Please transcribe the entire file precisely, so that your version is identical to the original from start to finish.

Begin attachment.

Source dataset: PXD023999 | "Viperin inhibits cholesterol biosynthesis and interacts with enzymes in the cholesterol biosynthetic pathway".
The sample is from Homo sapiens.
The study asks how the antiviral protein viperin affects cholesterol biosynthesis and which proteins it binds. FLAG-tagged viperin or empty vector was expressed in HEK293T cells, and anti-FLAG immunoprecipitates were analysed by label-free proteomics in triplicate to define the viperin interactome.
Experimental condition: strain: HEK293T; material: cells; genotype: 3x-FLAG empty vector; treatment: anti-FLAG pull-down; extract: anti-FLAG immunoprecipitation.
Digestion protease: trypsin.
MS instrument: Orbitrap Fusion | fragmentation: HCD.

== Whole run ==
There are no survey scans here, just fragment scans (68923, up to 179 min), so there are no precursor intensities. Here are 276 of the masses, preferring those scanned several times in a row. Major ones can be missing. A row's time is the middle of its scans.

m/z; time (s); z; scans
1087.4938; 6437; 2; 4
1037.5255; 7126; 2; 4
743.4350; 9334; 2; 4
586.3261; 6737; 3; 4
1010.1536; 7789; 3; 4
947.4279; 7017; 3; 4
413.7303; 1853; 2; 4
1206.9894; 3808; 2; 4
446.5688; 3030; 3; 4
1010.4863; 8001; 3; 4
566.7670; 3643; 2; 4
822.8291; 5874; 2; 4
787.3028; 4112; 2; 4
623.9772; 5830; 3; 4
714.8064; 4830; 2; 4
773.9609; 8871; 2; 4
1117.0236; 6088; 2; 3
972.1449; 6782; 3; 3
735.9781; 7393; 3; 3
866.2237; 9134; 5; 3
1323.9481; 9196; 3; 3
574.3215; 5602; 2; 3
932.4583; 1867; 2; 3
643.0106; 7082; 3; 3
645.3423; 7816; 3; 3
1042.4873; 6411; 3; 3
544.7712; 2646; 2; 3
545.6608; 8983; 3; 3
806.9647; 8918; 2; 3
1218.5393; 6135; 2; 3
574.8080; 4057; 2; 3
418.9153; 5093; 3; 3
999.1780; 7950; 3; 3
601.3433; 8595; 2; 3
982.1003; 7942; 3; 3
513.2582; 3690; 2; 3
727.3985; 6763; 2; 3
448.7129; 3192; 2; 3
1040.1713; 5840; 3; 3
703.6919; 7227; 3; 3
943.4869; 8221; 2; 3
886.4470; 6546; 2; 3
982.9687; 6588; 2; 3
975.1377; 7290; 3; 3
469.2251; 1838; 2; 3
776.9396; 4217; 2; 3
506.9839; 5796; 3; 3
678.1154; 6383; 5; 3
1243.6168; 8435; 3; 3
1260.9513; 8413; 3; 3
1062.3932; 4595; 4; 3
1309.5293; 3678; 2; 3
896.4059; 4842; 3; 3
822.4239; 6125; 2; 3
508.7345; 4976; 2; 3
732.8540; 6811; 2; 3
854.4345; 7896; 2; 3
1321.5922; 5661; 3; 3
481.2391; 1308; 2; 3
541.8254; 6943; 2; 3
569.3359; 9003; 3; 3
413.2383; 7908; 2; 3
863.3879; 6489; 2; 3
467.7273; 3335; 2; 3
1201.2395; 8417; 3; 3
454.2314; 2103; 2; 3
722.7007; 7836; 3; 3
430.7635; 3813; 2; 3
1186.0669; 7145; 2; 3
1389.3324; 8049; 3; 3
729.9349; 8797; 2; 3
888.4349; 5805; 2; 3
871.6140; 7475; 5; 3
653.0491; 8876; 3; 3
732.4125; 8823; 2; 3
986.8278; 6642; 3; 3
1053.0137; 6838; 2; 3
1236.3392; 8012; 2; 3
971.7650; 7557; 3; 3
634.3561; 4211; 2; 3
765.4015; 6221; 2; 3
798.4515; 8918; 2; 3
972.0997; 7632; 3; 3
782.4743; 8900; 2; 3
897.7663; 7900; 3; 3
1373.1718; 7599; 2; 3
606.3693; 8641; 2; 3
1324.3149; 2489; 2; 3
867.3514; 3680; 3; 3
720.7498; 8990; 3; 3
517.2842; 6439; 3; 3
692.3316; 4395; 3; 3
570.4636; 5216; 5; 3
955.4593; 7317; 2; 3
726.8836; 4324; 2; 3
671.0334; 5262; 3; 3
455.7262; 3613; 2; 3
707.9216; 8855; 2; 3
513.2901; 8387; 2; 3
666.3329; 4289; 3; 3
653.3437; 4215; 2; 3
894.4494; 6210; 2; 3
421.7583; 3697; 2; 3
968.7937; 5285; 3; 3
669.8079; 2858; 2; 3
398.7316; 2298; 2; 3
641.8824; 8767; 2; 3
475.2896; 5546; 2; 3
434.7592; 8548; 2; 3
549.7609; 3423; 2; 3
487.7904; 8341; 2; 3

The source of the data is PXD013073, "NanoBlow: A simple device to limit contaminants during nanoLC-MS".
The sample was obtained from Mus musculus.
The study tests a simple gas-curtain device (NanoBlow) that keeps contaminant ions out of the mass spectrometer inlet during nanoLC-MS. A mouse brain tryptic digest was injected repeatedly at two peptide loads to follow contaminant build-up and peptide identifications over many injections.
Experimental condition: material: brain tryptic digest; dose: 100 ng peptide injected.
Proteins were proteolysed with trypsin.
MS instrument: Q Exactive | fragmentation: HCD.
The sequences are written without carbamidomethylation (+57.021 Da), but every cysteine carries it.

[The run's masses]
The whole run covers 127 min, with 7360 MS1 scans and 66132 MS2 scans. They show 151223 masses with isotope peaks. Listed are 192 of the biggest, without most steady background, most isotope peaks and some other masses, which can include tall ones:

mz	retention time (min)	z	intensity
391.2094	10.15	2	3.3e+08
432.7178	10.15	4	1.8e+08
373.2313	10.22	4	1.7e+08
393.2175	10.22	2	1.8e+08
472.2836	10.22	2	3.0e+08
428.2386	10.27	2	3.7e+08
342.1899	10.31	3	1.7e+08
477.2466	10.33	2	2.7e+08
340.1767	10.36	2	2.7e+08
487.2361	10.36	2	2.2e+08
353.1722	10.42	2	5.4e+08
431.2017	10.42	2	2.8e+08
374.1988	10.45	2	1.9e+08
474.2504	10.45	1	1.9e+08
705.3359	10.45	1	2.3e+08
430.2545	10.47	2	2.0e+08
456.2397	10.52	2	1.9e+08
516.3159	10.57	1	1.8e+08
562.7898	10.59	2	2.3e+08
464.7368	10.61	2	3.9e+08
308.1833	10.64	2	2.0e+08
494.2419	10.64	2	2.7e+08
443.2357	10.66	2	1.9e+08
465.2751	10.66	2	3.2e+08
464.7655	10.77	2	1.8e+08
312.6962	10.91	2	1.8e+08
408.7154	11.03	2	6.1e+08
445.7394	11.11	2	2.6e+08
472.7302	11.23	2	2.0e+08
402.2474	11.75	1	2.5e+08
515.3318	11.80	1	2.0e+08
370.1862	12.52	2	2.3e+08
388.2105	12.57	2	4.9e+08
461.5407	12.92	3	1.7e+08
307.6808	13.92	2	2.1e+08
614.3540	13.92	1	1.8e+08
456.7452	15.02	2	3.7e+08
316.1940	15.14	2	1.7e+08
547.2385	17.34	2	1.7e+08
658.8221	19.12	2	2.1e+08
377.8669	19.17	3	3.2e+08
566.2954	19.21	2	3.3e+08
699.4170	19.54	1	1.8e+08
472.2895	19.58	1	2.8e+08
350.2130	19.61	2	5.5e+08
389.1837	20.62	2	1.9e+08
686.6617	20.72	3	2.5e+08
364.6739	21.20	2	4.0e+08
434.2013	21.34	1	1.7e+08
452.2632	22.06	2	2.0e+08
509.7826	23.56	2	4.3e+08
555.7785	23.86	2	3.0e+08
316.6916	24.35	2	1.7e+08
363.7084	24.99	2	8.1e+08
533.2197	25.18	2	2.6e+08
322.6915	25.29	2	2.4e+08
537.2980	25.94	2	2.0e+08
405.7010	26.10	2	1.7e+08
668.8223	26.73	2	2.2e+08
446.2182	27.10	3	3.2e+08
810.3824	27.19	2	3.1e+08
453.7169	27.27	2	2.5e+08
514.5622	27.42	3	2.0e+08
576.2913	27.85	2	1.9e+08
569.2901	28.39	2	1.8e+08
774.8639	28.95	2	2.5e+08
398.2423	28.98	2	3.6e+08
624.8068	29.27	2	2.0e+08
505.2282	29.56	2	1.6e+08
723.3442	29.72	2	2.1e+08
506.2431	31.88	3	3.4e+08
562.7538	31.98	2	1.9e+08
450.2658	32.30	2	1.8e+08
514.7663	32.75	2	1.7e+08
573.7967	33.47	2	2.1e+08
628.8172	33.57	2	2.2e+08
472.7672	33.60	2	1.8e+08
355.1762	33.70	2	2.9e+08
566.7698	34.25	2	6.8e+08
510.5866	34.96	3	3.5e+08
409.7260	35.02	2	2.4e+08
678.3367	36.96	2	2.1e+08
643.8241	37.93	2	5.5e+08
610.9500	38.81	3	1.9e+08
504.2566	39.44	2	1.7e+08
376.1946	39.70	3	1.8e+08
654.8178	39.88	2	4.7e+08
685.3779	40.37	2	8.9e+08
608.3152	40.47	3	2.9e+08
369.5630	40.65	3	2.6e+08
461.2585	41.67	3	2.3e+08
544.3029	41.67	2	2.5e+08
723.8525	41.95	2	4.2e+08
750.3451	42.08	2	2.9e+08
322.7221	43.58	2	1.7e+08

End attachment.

Source dataset: PXD023999 | "Viperin inhibits cholesterol biosynthesis and interacts with enzymes in the cholesterol biosynthetic pathway".
The sample is from Homo sapiens.
The study asks how the antiviral protein viperin affects cholesterol biosynthesis and which proteins it binds. FLAG-tagged viperin or empty vector was expressed in HEK293T cells, and anti-FLAG immunoprecipitates were analysed by label-free proteomics in triplicate to define the viperin interactome.
Experimental condition: strain: HEK293T; material: cells; genotype: 3x-FLAG empty vector; treatment: anti-FLAG pull-down; extract: anti-FLAG immunoprecipitation.
Digestion protease: trypsin.
MS instrument: Orbitrap Fusion | fragmentation: HCD.

== Whole run ==
There are no survey scans here, just fragment scans (68923, up to 179 min), so there are no precursor intensities. Here are 276 of the masses, preferring those scanned several times in a row. Major ones can be missing. A row's time is the middle of its scans.

m/z; time (s); z; scans
1087.4938; 6437; 2; 4
1037.5255; 7126; 2; 4
743.4350; 9334; 2; 4
586.3261; 6737; 3; 4
1010.1536; 7789; 3; 4
947.4279; 7017; 3; 4
413.7303; 1853; 2; 4
1206.9894; 3808; 2; 4
446.5688; 3030; 3; 4
1010.4863; 8001; 3; 4
566.7670; 3643; 2; 4
822.8291; 5874; 2; 4
787.3028; 4112; 2; 4
623.9772; 5830; 3; 4
714.8064; 4830; 2; 4
773.9609; 8871; 2; 4
1117.0236; 6088; 2; 3
972.1449; 6782; 3; 3
735.9781; 7393; 3; 3
866.2237; 9134; 5; 3
1323.9481; 9196; 3; 3
574.3215; 5602; 2; 3
932.4583; 1867; 2; 3
643.0106; 7082; 3; 3
645.3423; 7816; 3; 3
1042.4873; 6411; 3; 3
544.7712; 2646; 2; 3
545.6608; 8983; 3; 3
806.9647; 8918; 2; 3
1218.5393; 6135; 2; 3
574.8080; 4057; 2; 3
418.9153; 5093; 3; 3
999.1780; 7950; 3; 3
601.3433; 8595; 2; 3
982.1003; 7942; 3; 3
513.2582; 3690; 2; 3
727.3985; 6763; 2; 3
448.7129; 3192; 2; 3
1040.1713; 5840; 3; 3
703.6919; 7227; 3; 3
943.4869; 8221; 2; 3
886.4470; 6546; 2; 3
982.9687; 6588; 2; 3
975.1377; 7290; 3; 3
469.2251; 1838; 2; 3
776.9396; 4217; 2; 3
506.9839; 5796; 3; 3
678.1154; 6383; 5; 3
1243.6168; 8435; 3; 3
1260.9513; 8413; 3; 3
1062.3932; 4595; 4; 3
1309.5293; 3678; 2; 3
896.4059; 4842; 3; 3
822.4239; 6125; 2; 3
508.7345; 4976; 2; 3
732.8540; 6811; 2; 3
854.4345; 7896; 2; 3
1321.5922; 5661; 3; 3
481.2391; 1308; 2; 3
541.8254; 6943; 2; 3
569.3359; 9003; 3; 3
413.2383; 7908; 2; 3
863.3879; 6489; 2; 3
467.7273; 3335; 2; 3
1201.2395; 8417; 3; 3
454.2314; 2103; 2; 3
722.7007; 7836; 3; 3
430.7635; 3813; 2; 3
1186.0669; 7145; 2; 3
1389.3324; 8049; 3; 3
729.9349; 8797; 2; 3
888.4349; 5805; 2; 3
871.6140; 7475; 5; 3
653.0491; 8876; 3; 3
732.4125; 8823; 2; 3
986.8278; 6642; 3; 3
1053.0137; 6838; 2; 3
1236.3392; 8012; 2; 3
971.7650; 7557; 3; 3
634.3561; 4211; 2; 3
765.4015; 6221; 2; 3
798.4515; 8918; 2; 3
972.0997; 7632; 3; 3
782.4743; 8900; 2; 3
897.7663; 7900; 3; 3
1373.1718; 7599; 2; 3
606.3693; 8641; 2; 3
1324.3149; 2489; 2; 3
867.3514; 3680; 3; 3
720.7498; 8990; 3; 3
517.2842; 6439; 3; 3
692.3316; 4395; 3; 3
570.4636; 5216; 5; 3
955.4593; 7317; 2; 3
726.8836; 4324; 2; 3
671.0334; 5262; 3; 3
455.7262; 3613; 2; 3
707.9216; 8855; 2; 3
513.2901; 8387; 2; 3
666.3329; 4289; 3; 3
653.3437; 4215; 2; 3
894.4494; 6210; 2; 3
421.7583; 3697; 2; 3
968.7937; 5285; 3; 3
669.8079; 2858; 2; 3
398.7316; 2298; 2; 3
641.8824; 8767; 2; 3
475.2896; 5546; 2; 3
434.7592; 8548; 2; 3
549.7609; 3423; 2; 3
487.7904; 8341; 2; 3

The source of the data is PXD013073, "NanoBlow: A simple device to limit contaminants during nanoLC-MS".
The sample was obtained from Mus musculus.
The study tests a simple gas-curtain device (NanoBlow) that keeps contaminant ions out of the mass spectrometer inlet during nanoLC-MS. A mouse brain tryptic digest was injected repeatedly at two peptide loads to follow contaminant build-up and peptide identifications over many injections.
Experimental condition: material: brain tryptic digest; dose: 100 ng peptide injected.
Proteins were proteolysed with trypsin.
MS instrument: Q Exactive | fragmentation: HCD.
The sequences are written without carbamidomethylation (+57.021 Da), but every cysteine carries it.

[The run's masses]
The whole run covers 127 min, with 7360 MS1 scans and 66132 MS2 scans. They show 151223 masses with isotope peaks. Listed are 192 of the biggest, without most steady background, most isotope peaks and some other masses, which can include tall ones:

mz	retention time (min)	z	intensity
391.2094	10.15	2	3.3e+08
432.7178	10.15	4	1.8e+08
373.2313	10.22	4	1.7e+08
393.2175	10.22	2	1.8e+08
472.2836	10.22	2	3.0e+08
428.2386	10.27	2	3.7e+08
342.1899	10.31	3	1.7e+08
477.2466	10.33	2	2.7e+08
340.1767	10.36	2	2.7e+08
487.2361	10.36	2	2.2e+08
353.1722	10.42	2	5.4e+08
431.2017	10.42	2	2.8e+08
374.1988	10.45	2	1.9e+08
474.2504	10.45	1	1.9e+08
705.3359	10.45	1	2.3e+08
430.2545	10.47	2	2.0e+08
456.2397	10.52	2	1.9e+08
516.3159	10.57	1	1.8e+08
562.7898	10.59	2	2.3e+08
464.7368	10.61	2	3.9e+08
308.1833	10.64	2	2.0e+08
494.2419	10.64	2	2.7e+08
443.2357	10.66	2	1.9e+08
465.2751	10.66	2	3.2e+08
464.7655	10.77	2	1.8e+08
312.6962	10.91	2	1.8e+08
408.7154	11.03	2	6.1e+08
445.7394	11.11	2	2.6e+08
472.7302	11.23	2	2.0e+08
402.2474	11.75	1	2.5e+08
515.3318	11.80	1	2.0e+08
370.1862	12.52	2	2.3e+08
388.2105	12.57	2	4.9e+08
461.5407	12.92	3	1.7e+08
307.6808	13.92	2	2.1e+08
614.3540	13.92	1	1.8e+08
456.7452	15.02	2	3.7e+08
316.1940	15.14	2	1.7e+08
547.2385	17.34	2	1.7e+08
658.8221	19.12	2	2.1e+08
377.8669	19.17	3	3.2e+08
566.2954	19.21	2	3.3e+08
699.4170	19.54	1	1.8e+08
472.2895	19.58	1	2.8e+08
350.2130	19.61	2	5.5e+08
389.1837	20.62	2	1.9e+08
686.6617	20.72	3	2.5e+08
364.6739	21.20	2	4.0e+08
434.2013	21.34	1	1.7e+08
452.2632	22.06	2	2.0e+08
509.7826	23.56	2	4.3e+08
555.7785	23.86	2	3.0e+08
316.6916	24.35	2	1.7e+08
363.7084	24.99	2	8.1e+08
533.2197	25.18	2	2.6e+08
322.6915	25.29	2	2.4e+08
537.2980	25.94	2	2.0e+08
405.7010	26.10	2	1.7e+08
668.8223	26.73	2	2.2e+08
446.2182	27.10	3	3.2e+08
810.3824	27.19	2	3.1e+08
453.7169	27.27	2	2.5e+08
514.5622	27.42	3	2.0e+08
576.2913	27.85	2	1.9e+08
569.2901	28.39	2	1.8e+08
774.8639	28.95	2	2.5e+08
398.2423	28.98	2	3.6e+08
624.8068	29.27	2	2.0e+08
505.2282	29.56	2	1.6e+08
723.3442	29.72	2	2.1e+08
506.2431	31.88	3	3.4e+08
562.7538	31.98	2	1.9e+08
450.2658	32.30	2	1.8e+08
514.7663	32.75	2	1.7e+08
573.7967	33.47	2	2.1e+08
628.8172	33.57	2	2.2e+08
472.7672	33.60	2	1.8e+08
355.1762	33.70	2	2.9e+08
566.7698	34.25	2	6.8e+08
510.5866	34.96	3	3.5e+08
409.7260	35.02	2	2.4e+08
678.3367	36.96	2	2.1e+08
643.8241	37.93	2	5.5e+08
610.9500	38.81	3	1.9e+08
504.2566	39.44	2	1.7e+08
376.1946	39.70	3	1.8e+08
654.8178	39.88	2	4.7e+08
685.3779	40.37	2	8.9e+08
608.3152	40.47	3	2.9e+08
369.5630	40.65	3	2.6e+08
461.2585	41.67	3	2.3e+08
544.3029	41.67	2	2.5e+08
723.8525	41.95	2	4.2e+08
750.3451	42.08	2	2.9e+08
322.7221	43.58	2	1.7e+08